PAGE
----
We actually know nothing about gravity, other than what is measurable. We understand the effects of gravity, but nothing about the phenomonon itself. We don’t really have a grasp upon understanding the exact nature of wave/particle duality and why the wavefunction of electrons collapse at the first indications of measurement. However quantum mechanics makes predictions so precise that we know that our intuitions about it are correct, even though we really have little understanding or can we put into words (mathematics can explain it with miuch more precision) on how it really works. Same with the atom. Although we understand it much more today, we still measured it and harnessed it back in times when our understanding of it was less of what it is today, and even today, like quantum mechanics, it is little understood really how it functions in the particlle realm. Your comment of “theory has changed” is not accurate. The theory, like all theories are added upon, and what is added must account for what is already known, plus it’s additional contribution. Einsteinian theory was able to explain Newtonian physics, but go beyond where Newtonian physics was falling short. The theory of evolution and its body of evidence is so deep, and so wide, that it would be immoral to deny it. The only people really opposed to it are those with either sinister political agendas, or those with usually orthodox religious views. Evolution makes the same types of predicitions as other theories, with the same amount of scrutiny and peer attempts of falsifiability, with the same rigorous testing standards, and has come out like I said, one of the most sound, secure and strongest theories of any theory out there. I’m sure this will bounce of your rigid armour of religion, but if Bill Reel is honest, he’ll confirm this view. The difference is is how we got here. Bill will argue a theistic evolution approach probably, interjecting God in the gaps where we may not have perfect understanding, or put him at the top like the Deists, that God put the plan into motion, and let it develop from there, but honostly, it doesn’t matter whether you believe in a literal seven day creative period and the sudden appearence of man, or some squishy liiberal interpretation fitting God inside our 21st centrury strain of religion/science, once you are inserting the supernatural it just doesn’t matter, liberal or fundamentalist, it leaves the realms of science and becomes faith assertions, and ya’ll can have to yourselves and assert all day long while the real work gets done. Whether young earth creationist or liberal theistic evolutionist, ya’ll seem to be on the same boat, and that boat is sinking, with the wisest abandoning ship.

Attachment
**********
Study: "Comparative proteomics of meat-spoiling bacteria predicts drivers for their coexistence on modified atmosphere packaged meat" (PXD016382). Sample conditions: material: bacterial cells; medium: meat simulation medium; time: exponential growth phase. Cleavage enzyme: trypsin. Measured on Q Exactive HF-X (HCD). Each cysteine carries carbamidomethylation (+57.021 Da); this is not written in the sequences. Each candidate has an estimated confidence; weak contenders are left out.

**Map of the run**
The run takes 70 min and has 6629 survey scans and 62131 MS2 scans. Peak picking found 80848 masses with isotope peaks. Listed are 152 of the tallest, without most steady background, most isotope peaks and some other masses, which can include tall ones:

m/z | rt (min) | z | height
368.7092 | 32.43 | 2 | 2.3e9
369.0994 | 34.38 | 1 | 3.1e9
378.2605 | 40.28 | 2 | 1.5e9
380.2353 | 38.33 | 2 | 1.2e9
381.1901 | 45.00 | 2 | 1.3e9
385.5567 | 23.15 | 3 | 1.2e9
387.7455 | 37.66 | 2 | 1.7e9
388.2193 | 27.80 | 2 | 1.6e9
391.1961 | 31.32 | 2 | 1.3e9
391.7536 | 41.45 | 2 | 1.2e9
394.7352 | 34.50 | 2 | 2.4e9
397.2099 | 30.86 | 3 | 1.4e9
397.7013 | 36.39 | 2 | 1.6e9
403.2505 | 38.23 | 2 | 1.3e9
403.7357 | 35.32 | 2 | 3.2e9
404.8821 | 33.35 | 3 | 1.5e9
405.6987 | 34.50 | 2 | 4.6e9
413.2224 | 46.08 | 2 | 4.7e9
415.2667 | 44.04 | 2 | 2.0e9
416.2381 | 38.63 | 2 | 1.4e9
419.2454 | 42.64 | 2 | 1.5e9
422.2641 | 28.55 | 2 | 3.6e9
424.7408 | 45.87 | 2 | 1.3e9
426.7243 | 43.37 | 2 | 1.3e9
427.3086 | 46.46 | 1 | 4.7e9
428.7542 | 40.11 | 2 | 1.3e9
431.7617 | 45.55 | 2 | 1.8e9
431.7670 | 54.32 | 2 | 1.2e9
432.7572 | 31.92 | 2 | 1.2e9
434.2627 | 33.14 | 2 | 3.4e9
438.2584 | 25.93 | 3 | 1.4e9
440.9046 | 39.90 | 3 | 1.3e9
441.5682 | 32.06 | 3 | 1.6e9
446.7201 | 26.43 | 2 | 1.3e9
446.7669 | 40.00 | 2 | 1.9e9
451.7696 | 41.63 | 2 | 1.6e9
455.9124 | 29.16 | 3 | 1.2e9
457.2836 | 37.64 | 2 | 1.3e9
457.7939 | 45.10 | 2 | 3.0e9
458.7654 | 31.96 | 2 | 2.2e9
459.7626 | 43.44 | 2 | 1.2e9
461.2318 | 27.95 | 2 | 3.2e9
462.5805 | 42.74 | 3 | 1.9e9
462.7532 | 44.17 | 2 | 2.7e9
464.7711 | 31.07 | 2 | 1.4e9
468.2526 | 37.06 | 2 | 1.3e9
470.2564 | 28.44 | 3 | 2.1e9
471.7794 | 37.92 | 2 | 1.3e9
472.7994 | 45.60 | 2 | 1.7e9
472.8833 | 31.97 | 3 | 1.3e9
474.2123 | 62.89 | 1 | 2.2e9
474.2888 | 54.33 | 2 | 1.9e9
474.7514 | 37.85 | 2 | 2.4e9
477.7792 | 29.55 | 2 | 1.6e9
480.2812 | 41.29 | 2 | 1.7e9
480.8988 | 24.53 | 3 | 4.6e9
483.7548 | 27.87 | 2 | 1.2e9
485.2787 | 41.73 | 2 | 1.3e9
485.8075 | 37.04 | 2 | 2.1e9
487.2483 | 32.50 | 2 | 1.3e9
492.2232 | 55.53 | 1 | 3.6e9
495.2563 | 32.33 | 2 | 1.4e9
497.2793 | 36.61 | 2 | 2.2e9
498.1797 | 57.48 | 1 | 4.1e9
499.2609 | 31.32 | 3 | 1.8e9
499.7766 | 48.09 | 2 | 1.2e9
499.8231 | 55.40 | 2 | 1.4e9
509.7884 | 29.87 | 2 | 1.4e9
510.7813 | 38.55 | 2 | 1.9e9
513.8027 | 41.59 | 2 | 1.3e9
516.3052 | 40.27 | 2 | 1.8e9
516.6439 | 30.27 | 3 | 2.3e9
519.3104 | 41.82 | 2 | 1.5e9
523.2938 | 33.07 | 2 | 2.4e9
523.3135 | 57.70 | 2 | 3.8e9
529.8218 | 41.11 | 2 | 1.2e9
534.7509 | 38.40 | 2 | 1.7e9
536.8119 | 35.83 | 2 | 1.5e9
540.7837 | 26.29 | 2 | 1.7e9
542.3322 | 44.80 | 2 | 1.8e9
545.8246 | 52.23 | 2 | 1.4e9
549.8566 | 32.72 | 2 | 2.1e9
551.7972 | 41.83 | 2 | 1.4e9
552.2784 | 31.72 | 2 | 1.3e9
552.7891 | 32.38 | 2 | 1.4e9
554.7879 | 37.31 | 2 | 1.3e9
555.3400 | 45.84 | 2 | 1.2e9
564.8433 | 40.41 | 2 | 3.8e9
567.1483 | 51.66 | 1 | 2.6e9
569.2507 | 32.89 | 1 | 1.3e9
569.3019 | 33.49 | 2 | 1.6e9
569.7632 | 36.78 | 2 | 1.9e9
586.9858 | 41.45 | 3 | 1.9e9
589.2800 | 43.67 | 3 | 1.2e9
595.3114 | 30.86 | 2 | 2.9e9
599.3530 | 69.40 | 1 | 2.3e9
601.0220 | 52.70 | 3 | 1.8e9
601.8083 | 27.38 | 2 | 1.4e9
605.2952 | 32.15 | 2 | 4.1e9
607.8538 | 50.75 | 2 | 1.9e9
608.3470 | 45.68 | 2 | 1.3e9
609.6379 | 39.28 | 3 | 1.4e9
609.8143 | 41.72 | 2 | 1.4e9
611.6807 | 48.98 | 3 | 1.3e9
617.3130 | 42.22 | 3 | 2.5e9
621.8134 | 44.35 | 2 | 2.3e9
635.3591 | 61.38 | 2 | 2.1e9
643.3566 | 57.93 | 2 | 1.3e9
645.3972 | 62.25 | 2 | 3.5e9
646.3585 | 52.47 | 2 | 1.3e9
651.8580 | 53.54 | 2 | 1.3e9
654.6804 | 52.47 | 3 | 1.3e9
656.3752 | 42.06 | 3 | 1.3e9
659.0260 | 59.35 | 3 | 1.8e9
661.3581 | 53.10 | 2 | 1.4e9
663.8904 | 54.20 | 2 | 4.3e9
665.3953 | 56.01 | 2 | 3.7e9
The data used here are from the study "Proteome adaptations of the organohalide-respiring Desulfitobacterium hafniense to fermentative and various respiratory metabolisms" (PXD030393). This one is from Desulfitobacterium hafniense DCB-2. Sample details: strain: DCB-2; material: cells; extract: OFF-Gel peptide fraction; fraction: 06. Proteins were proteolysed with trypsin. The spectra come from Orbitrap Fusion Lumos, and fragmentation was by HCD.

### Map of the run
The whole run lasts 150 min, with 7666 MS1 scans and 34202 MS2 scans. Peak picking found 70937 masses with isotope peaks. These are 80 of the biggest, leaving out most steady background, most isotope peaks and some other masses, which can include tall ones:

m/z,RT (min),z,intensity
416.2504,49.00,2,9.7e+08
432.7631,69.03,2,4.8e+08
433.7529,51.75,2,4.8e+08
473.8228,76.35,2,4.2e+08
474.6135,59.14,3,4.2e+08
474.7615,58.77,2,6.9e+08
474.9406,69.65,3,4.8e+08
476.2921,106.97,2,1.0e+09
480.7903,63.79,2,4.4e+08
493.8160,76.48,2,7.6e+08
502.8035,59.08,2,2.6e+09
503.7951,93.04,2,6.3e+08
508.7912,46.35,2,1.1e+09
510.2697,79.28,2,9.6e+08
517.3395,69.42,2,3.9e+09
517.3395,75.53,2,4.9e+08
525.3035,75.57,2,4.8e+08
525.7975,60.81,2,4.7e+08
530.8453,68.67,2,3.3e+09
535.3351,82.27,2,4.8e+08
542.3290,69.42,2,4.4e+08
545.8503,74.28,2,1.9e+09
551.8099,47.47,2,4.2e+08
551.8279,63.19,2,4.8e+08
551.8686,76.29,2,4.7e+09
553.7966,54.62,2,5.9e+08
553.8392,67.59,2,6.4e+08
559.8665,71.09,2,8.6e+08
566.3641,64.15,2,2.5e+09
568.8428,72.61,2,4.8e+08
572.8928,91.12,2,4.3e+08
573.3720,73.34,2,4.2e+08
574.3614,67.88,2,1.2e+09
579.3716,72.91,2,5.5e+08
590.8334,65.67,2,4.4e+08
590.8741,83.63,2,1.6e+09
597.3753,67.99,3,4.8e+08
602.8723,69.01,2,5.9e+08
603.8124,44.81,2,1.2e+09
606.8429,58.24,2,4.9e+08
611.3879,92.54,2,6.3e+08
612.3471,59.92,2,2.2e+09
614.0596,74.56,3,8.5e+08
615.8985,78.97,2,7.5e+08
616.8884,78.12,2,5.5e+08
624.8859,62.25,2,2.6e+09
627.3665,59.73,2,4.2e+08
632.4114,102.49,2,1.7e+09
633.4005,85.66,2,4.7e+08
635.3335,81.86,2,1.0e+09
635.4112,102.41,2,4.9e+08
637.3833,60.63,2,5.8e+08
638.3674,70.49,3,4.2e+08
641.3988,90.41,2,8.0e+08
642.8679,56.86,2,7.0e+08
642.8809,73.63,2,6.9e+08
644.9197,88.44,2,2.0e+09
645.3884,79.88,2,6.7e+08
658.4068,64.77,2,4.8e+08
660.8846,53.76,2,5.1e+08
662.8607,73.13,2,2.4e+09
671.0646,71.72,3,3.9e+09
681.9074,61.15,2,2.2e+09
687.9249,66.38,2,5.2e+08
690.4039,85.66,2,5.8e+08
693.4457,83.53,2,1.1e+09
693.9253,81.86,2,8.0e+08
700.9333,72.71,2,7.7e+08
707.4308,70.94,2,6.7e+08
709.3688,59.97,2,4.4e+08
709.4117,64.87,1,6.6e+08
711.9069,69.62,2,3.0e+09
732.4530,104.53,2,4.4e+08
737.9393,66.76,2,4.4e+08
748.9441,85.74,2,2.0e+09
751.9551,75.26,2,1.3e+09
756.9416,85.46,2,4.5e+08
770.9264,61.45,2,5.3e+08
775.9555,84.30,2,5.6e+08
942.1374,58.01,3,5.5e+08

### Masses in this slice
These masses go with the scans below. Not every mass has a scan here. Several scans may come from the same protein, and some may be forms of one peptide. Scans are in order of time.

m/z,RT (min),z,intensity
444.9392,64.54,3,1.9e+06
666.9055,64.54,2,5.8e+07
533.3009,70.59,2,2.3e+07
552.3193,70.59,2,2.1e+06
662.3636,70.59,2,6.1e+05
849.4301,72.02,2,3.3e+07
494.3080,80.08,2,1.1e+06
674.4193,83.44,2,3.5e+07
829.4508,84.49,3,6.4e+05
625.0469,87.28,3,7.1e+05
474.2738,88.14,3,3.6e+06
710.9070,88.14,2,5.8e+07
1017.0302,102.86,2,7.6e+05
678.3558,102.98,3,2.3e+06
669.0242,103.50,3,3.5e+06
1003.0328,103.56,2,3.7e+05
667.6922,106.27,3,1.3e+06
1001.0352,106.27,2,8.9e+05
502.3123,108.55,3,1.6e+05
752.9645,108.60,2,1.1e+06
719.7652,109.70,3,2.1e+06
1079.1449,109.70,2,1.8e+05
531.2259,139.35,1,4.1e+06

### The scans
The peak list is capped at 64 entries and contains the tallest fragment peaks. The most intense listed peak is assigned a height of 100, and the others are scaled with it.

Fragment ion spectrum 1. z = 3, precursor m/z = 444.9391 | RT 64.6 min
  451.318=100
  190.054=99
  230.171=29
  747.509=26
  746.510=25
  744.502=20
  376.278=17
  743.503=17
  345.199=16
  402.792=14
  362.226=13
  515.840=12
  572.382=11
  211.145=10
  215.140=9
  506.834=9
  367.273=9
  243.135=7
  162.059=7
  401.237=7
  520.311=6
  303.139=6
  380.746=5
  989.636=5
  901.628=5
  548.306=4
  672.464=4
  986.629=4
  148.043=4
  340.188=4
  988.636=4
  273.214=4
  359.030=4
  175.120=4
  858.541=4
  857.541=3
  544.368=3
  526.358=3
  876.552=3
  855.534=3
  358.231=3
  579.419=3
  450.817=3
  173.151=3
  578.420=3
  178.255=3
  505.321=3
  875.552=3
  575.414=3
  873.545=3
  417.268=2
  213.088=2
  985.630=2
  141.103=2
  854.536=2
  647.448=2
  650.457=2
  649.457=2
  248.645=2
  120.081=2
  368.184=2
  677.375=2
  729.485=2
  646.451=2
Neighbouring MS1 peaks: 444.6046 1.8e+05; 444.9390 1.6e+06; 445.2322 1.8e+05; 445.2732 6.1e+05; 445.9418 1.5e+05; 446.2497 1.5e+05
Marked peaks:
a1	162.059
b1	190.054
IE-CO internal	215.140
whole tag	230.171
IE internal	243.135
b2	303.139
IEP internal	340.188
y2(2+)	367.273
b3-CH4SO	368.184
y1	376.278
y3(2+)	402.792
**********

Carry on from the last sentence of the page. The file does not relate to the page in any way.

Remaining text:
Oh and Hoffbegone, here’s a trick question: How many angels can dance on the head of a pin?